(CNN) — An infectious respiratory disease among dogs that continues to baffle veterinarians has now been reported in at least a dozen US states, from Washington, Oregon and California to New Hampshire, Florida and Pennsylvania. Idaho may be included in this list as well.
David B. Needle, a pathologist at the New Hampshire Veterinary Diagnostic Laboratory and clinical associate professor at the University of New Hampshire, and a team of researchers have been unable to identify it as any known canine respiratory disease.
“This early metagenomic work did not reveal any RNA or DNA virus of concern, and no typical fungal or bacterial respiratory pathogens were identified,” the researchers wrote.
Since the middle of August, the American Veterinary Medical Association said vets in Oregon have reported over 200 cases.
The mysterious illness was described as an “atypical canine infectious respiratory disease,” by the Oregon Department of Agriculture and symptoms include coughing, sneezing, eye or nose discharge and lethargy.
Melissa Justice, a veterinarian at the Indiana State Board of Animal Health, told CNN most of the cases reported to her agency appear to be similar to kennel cough, but it doesn’t respond to normal medication and the cough lasts longer than the normal seven to 10 days.
“Affected dogs may begin to show signs of lethargy, fever, decreased appetite, productive cough, nasal and/or ocular discharge, respiratory distress, or pneumonia,” Justice said.
The federal government is also getting involved. A spokesperson for the US Department of Agriculture Animal and Plant Health Inspection Service told CNN it is working with local agencies and diagnostic laboratories to identify the disease.
Where have cases been reported?
Pennsylvania may be the latest state to have dogs possibly coming down with the mystery illness.
John Donges of the School of Veterinary Medicine at the University of Pennsylvania told CNN, “We have only just received our first cases over the weekend.”
In Colorado, veterinarians are seeing a lot of cases in high-volume areas such as boarding facilities, doggie day cares and dog parks.
“Clinical findings and tests completed to date suggest that most dogs with the unusual syndrome have a virus that primarily targets the respiratory system, leading to secondary bacterial infection and pneumonia in affected dogs,” said an article published by the Colorado State University College of Veterinary Medicine and Biomedical Sciences.
“We have seen around 35 cases at my hospital alone, four of which have either passed away or been euthanized due to severity of the pneumonia. We are unsure at this time if this is viral or bacterial in origin,” Lindsey L. Ganzer, the CEO of North Springs Veterinary Referral Center in Colorado Springs, told CNN.
In Massachusetts, the Department of Agricultural Resources said it is working with neighboring states “to better understand the factors at play” and kennel operators should be requiring vaccination to prevent future outbreaks.
Veterinarians in California have seen the disease, too, with the Los Angeles County Department of Public Health’s Veterinary Public Health Program receiving 10 case reports from veterinarians since November 16.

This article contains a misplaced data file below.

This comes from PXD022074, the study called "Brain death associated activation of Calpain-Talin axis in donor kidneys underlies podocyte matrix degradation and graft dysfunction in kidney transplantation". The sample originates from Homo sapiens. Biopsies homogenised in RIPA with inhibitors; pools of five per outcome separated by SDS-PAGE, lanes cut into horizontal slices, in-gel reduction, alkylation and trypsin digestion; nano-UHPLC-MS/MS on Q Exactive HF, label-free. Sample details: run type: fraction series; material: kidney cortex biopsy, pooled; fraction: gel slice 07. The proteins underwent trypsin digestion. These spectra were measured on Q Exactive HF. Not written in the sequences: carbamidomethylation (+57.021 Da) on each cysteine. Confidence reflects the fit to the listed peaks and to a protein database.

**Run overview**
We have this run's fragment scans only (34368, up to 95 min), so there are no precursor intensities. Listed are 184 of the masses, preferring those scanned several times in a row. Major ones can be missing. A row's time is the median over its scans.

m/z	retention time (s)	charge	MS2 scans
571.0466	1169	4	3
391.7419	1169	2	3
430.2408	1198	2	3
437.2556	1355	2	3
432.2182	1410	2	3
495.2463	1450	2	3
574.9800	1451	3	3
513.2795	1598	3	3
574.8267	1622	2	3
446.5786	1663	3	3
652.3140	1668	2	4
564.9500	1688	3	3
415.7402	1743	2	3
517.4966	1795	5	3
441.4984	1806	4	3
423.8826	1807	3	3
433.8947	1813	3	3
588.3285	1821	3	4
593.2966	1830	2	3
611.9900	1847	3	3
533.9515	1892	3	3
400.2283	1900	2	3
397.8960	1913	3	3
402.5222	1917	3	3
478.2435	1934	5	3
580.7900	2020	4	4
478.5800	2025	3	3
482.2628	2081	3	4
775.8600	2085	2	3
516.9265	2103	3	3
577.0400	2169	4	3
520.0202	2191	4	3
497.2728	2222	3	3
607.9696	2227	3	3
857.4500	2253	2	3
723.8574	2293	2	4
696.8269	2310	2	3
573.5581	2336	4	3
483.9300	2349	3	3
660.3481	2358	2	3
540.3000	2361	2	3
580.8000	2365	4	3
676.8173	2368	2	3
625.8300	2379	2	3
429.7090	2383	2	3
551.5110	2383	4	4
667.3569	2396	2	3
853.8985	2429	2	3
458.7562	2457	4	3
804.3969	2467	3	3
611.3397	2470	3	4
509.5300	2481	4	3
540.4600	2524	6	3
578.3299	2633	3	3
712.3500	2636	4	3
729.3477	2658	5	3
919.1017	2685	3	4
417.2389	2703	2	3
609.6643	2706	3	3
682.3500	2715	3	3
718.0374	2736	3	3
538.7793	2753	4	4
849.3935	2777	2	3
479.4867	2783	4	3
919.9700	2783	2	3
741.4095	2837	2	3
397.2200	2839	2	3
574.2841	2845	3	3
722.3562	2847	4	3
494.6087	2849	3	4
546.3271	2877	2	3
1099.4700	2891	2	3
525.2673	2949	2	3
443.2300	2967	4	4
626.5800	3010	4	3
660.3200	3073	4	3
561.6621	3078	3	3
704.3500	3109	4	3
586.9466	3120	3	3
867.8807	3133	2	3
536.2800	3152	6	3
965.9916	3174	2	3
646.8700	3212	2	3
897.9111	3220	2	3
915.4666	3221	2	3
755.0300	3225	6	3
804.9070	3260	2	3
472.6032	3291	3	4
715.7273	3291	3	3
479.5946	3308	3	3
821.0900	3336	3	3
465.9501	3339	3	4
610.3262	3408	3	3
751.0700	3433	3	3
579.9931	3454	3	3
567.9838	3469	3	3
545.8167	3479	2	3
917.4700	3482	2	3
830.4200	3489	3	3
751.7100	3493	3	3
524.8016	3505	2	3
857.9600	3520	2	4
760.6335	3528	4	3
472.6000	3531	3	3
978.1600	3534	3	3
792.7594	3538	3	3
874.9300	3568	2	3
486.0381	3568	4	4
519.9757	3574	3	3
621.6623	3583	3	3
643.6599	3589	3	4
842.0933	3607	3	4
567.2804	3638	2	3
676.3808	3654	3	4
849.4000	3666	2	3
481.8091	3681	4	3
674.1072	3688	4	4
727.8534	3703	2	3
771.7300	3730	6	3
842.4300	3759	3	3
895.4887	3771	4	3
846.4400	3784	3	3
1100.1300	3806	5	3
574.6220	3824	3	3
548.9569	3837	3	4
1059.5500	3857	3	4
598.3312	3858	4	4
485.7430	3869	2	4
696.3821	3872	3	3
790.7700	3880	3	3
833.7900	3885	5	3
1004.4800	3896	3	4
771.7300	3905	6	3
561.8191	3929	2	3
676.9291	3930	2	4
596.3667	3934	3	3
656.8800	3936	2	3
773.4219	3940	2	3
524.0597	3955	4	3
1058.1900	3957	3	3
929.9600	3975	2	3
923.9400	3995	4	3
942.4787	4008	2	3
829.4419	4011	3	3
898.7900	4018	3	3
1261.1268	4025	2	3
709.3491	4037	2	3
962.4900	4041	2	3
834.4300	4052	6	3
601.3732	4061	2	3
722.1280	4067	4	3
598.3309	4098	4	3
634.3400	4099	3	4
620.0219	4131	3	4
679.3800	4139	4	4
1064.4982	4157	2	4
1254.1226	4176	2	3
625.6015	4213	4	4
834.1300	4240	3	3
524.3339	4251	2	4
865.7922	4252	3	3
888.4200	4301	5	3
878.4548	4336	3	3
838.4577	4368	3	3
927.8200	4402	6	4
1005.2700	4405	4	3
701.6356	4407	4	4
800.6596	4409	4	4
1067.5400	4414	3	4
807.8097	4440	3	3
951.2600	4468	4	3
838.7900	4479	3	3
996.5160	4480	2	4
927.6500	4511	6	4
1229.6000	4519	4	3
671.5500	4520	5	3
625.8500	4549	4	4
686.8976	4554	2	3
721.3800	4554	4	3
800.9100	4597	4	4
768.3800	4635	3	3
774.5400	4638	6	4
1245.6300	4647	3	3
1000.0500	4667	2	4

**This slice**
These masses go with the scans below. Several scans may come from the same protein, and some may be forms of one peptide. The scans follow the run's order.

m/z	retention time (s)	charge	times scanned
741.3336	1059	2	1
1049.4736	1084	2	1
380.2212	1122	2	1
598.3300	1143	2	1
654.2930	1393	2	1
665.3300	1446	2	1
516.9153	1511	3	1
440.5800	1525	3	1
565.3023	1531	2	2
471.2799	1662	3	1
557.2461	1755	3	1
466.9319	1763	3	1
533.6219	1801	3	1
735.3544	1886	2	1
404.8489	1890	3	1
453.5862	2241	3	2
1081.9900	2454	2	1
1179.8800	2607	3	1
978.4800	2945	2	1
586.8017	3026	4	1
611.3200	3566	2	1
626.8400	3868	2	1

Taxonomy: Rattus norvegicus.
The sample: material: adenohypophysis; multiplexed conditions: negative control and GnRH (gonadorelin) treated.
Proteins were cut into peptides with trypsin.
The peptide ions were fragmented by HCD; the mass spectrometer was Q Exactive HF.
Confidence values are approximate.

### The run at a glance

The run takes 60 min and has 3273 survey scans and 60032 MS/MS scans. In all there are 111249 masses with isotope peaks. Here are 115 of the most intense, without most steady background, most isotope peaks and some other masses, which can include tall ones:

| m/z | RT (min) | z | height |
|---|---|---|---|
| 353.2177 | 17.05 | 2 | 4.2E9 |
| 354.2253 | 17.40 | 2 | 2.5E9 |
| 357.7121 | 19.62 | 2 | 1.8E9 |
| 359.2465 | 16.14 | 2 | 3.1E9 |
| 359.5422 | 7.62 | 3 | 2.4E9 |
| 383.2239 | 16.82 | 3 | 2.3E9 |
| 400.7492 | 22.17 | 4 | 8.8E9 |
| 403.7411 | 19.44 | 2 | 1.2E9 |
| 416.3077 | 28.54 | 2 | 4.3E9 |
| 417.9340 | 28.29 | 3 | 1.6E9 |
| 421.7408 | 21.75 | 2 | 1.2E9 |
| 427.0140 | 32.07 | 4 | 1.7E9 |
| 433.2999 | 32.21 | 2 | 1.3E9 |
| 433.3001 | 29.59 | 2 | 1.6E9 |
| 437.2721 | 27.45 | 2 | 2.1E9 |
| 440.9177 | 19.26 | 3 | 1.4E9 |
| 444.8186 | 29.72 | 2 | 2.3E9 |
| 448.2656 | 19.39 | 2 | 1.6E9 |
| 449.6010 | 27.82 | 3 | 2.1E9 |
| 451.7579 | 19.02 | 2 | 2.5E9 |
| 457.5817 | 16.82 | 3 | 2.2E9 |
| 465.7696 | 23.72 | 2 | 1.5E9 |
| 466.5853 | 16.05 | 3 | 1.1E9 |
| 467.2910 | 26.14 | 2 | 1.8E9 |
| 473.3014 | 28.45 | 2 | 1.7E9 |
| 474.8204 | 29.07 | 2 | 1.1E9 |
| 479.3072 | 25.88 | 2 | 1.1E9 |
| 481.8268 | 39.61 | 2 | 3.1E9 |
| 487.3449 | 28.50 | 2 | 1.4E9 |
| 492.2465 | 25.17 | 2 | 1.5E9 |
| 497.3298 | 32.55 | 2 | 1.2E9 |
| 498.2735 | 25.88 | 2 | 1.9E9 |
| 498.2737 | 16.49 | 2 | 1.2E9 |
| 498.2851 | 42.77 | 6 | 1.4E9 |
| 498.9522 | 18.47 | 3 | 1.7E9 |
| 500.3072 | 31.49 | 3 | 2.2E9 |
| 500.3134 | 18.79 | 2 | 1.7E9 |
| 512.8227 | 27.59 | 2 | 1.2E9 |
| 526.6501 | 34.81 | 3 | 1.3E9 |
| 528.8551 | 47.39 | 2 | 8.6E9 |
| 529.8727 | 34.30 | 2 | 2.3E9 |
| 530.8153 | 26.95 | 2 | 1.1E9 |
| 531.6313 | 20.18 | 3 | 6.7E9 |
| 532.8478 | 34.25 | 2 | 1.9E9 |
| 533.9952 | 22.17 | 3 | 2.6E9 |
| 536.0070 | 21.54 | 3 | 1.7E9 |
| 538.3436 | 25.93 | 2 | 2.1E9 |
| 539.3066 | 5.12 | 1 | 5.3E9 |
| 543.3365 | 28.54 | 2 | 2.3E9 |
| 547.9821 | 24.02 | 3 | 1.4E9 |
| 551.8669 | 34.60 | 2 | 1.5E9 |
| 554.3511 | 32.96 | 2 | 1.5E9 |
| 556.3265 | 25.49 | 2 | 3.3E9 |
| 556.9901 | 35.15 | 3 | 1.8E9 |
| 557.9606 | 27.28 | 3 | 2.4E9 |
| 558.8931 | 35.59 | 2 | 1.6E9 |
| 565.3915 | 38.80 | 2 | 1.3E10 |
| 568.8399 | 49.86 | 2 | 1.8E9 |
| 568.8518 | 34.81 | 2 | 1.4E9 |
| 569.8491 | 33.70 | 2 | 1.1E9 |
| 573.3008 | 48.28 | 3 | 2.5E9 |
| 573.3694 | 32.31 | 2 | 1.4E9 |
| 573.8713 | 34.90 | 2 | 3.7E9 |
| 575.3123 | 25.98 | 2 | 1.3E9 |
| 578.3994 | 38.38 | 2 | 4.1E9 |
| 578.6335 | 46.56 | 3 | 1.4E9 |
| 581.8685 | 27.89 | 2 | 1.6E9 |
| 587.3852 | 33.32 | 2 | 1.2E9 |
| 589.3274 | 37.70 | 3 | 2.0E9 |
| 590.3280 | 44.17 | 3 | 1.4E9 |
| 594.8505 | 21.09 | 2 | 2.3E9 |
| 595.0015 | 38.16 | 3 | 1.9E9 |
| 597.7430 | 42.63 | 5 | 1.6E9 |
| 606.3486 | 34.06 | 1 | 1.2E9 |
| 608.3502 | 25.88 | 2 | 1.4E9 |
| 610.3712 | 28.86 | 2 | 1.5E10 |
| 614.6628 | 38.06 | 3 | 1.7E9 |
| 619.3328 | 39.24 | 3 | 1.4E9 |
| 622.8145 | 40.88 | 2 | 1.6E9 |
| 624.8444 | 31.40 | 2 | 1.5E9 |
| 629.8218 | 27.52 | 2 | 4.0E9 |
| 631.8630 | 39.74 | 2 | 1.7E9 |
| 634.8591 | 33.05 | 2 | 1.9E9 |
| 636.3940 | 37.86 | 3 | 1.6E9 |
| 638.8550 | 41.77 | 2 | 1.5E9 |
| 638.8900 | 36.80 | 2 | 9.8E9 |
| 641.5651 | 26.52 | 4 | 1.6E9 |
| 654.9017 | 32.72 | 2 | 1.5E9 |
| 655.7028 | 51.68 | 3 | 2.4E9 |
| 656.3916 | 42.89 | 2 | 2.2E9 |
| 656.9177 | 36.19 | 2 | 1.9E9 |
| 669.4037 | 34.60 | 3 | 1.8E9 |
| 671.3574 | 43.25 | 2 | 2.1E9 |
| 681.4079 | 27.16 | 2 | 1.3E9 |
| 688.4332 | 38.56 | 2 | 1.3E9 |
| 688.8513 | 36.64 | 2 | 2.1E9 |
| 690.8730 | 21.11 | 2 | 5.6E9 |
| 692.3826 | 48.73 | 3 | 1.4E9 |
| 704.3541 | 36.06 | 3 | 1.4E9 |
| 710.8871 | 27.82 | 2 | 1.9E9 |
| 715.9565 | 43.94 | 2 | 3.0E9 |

In Washington, the state’s Animal Disease Diagnostic Laboratory has also reported an increase in sick dogs.
“There has been an uptick in the numbers of dogs with respiratory disease, (coughing, lethargy, fever) and the signs have been persisting longer than a few days,” Kevin Snekvik, the lab’s executive director and a professor at the Washington State University College of Veterinary Medicine, told CNN.
The Rhode Island Department of Environmental Management said because a common cause of the illness reported in other states hasn’t been determined, it is hard to say if the disease has reached the state, but acknowledged the department “is aware of a small number of dogs in the state that died or were euthanized after experiencing similar signs. Unfortunately, these dogs weren’t subjected to a postmortem examination, so the cause of their illness was not determined.”
Idaho State Veterinarian Scott Leibsle also said there was no way to be sure, but “since the recent media reports have come about, several vets in Idaho have reached out to ISDA (Idaho State Department of Agriculture) with reports that they had seen multiple cases of an aggressive respiratory disease that is minimally or non-responsive to treatment, over the course of the summer (June/July/Aug).” But those veterinarians said more recent cases of respiratory disease in dogs seem to be more routine, according to Leibsle.
Vermont State Veterinarian Kristin Haas said New England has been seeing cases of this since at least early summer 2022. Some cases have been fatal, while others have not gone beyond the equivalent of a “common cold” type illness, Haas said.
The University of Florida College of Veterinary Medicine recently wrote that the lack of a centralized reporting system for canine diseases means it’s not even possible to confirm a spike in a known disease like kennel cough or if there is a new emerging pathogen.
“At this time, we recommend being especially vigilant to identify and segregate dogs with respiratory signs,” the college said.
What can dog owners do?
Dog owners can help keep their pets healthy by making sure they’re up-to-date on all vaccines, such as those for canine influenza, Bordetella and parainfluenza, the Oregon Veterinary Medical Association said.
Other tips include:
- Reducing contact with large numbers of unknown dogs. Just like with other respiratory pathogens, the more contacts your dog has, the greater the risk of encountering a dog that’s infectious.
- Reducing contact with sick dogs. This can be harder to determine but if a dog looks sick (coughing, runny nose, runny eyes), keep your dog away from it.
- Keep sick dogs at home and seek veterinary care.
- Avoid communal water bowls shared by multiple dogs.